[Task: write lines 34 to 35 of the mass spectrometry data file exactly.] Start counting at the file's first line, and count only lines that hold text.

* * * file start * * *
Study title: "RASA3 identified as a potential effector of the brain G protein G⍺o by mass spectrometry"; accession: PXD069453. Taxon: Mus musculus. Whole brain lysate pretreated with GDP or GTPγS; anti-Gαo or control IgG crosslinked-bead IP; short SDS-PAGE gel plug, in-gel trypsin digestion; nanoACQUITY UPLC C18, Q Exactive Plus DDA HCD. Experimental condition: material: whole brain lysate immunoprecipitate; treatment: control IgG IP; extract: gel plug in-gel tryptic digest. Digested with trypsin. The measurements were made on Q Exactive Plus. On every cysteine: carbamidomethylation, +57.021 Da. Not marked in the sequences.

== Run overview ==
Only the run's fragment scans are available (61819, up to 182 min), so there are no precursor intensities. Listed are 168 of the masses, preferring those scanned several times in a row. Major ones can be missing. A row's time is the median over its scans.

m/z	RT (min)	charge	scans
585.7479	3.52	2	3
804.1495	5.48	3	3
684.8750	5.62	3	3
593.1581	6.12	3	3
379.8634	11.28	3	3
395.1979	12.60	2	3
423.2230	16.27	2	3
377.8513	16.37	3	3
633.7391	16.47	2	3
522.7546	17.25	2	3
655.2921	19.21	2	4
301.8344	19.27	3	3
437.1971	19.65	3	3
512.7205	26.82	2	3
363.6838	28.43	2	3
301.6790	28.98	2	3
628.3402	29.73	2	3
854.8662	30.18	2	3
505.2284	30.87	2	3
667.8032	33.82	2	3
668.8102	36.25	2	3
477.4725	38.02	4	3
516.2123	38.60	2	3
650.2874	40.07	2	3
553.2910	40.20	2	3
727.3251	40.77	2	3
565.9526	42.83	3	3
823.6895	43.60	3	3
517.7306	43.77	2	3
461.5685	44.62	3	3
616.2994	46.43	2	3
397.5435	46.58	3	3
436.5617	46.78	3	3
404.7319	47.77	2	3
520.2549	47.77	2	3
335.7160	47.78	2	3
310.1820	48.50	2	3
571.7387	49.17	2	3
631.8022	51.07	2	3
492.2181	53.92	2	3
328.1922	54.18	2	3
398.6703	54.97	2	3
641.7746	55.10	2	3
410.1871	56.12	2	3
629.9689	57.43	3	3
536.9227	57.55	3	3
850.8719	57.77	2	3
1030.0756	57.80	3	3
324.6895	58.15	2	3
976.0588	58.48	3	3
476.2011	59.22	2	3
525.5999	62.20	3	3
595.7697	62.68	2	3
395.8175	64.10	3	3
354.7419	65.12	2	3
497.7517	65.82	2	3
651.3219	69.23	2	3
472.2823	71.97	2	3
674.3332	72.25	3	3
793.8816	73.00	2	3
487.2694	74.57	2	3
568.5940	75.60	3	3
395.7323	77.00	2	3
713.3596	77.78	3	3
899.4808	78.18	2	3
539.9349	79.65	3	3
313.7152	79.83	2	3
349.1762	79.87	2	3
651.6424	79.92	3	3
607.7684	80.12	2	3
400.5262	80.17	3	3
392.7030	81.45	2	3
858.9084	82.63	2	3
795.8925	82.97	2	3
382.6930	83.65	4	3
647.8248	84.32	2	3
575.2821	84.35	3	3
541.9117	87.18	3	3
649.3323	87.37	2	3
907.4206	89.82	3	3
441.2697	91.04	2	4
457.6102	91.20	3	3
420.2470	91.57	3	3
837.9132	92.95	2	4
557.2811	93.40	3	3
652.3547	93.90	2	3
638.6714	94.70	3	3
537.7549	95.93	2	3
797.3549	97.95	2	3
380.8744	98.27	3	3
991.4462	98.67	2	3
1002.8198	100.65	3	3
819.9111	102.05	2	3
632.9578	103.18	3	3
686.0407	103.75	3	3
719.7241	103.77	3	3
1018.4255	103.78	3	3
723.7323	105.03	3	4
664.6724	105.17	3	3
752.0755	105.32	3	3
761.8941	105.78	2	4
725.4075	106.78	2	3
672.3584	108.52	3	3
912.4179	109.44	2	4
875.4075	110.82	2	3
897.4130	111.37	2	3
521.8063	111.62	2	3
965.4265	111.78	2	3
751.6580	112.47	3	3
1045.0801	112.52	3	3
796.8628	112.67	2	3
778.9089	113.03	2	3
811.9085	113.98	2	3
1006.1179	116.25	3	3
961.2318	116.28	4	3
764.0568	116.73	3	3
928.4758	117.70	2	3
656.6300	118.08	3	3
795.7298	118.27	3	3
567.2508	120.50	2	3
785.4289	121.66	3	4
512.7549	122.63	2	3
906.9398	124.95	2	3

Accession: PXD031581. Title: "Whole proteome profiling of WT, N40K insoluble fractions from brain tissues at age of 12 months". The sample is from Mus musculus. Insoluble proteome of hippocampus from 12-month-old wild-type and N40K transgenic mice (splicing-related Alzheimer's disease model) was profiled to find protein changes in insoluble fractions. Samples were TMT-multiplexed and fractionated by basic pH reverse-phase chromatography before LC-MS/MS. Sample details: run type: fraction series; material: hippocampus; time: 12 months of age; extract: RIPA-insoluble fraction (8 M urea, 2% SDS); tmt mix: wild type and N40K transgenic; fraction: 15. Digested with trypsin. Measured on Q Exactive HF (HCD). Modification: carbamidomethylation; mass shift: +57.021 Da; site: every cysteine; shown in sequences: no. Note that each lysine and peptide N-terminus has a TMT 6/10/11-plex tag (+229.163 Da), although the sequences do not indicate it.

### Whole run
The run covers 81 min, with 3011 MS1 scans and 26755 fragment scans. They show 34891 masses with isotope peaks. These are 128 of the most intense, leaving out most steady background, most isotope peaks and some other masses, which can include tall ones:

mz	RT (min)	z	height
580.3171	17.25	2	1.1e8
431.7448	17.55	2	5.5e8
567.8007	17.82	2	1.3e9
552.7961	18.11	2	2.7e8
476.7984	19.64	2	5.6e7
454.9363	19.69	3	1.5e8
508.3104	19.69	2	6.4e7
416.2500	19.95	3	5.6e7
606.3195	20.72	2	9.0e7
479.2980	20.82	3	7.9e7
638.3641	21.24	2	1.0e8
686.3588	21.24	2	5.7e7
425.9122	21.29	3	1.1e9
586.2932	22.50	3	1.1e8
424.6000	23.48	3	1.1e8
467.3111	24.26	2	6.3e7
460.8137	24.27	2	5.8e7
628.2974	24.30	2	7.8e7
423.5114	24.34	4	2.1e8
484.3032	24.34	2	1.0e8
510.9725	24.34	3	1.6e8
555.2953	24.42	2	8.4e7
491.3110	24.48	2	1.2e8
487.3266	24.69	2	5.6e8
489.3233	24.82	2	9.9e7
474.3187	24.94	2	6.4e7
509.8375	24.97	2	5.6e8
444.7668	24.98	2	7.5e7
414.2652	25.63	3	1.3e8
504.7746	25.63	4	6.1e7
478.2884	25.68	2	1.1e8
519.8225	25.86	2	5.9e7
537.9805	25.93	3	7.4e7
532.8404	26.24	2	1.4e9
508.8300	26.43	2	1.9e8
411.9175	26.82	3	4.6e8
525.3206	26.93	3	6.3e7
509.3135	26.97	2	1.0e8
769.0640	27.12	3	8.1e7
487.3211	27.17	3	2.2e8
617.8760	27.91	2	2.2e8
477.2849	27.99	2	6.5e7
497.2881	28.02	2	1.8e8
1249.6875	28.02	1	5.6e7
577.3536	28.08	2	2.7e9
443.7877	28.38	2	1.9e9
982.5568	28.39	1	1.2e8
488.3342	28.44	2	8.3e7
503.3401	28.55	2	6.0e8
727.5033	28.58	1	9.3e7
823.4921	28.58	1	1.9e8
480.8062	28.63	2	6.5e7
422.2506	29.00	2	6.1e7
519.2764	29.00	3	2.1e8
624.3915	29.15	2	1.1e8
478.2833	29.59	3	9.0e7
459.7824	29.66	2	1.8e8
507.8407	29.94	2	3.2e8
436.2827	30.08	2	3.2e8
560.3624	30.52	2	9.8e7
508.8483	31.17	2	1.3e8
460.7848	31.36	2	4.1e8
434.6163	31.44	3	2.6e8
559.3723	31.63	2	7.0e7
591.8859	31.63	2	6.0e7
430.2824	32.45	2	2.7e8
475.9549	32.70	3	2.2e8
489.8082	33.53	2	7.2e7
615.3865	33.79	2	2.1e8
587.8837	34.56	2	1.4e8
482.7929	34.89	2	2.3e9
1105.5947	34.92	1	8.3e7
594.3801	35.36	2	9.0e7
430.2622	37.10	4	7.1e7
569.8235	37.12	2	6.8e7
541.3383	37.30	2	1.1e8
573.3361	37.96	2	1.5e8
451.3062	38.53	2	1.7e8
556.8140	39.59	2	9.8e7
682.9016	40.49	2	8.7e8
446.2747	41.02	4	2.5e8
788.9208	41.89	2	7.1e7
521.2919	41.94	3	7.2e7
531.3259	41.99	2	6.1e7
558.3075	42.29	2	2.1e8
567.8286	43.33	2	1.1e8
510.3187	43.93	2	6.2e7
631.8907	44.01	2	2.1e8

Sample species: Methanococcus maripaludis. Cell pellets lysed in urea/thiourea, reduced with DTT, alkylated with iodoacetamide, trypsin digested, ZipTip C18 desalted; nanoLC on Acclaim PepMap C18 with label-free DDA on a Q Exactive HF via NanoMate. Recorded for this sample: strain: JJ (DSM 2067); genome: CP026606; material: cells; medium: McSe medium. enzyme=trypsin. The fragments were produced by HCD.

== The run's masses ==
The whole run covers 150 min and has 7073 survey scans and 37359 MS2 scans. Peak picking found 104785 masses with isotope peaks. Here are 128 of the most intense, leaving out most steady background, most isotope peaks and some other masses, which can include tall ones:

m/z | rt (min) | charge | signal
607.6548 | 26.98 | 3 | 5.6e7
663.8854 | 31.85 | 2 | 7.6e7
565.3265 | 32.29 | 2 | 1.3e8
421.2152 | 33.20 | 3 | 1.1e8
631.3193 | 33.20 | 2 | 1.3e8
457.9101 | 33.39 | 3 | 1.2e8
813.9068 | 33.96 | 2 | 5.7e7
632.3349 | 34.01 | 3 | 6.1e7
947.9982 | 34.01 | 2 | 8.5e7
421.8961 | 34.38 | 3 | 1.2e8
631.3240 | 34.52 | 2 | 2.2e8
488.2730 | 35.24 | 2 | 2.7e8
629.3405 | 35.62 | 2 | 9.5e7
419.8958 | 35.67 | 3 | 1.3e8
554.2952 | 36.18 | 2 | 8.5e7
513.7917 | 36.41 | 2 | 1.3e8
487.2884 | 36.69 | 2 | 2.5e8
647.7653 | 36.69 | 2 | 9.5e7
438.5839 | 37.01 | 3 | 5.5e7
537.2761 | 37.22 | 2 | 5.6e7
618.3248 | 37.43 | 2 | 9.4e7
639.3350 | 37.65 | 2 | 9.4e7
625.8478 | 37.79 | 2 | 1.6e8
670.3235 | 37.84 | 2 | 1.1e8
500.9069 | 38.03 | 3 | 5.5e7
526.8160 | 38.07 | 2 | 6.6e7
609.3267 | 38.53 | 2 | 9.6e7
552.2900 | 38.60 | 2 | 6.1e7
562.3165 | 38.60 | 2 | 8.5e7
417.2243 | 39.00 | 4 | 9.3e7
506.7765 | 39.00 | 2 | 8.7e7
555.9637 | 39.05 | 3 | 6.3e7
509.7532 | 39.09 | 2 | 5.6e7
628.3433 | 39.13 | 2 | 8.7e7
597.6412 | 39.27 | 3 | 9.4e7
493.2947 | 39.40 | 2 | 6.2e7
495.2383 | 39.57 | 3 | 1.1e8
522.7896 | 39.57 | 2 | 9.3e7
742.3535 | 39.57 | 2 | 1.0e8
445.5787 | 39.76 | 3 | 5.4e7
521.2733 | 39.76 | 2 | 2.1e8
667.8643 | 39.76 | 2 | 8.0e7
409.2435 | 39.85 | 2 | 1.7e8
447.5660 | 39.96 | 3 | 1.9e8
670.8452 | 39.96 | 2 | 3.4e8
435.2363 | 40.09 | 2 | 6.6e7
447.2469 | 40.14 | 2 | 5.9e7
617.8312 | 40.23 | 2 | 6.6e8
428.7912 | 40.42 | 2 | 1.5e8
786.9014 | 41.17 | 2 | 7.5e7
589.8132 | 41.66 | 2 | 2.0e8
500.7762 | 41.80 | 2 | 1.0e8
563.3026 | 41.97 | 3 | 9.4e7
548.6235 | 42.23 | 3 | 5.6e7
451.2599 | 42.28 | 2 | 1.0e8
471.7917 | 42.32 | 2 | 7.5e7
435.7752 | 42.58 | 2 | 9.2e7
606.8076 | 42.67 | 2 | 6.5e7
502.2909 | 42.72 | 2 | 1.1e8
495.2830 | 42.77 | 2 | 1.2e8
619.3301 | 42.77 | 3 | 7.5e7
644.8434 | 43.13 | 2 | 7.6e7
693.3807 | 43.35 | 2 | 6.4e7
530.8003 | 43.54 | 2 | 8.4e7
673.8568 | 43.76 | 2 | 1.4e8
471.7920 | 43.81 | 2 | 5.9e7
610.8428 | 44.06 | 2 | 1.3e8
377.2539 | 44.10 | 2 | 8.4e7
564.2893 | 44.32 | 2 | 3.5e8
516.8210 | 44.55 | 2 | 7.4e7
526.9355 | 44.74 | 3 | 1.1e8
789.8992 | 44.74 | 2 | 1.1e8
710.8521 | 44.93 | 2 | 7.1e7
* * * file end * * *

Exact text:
461.5685	44.62	3	3
616.2994	46.43	2	3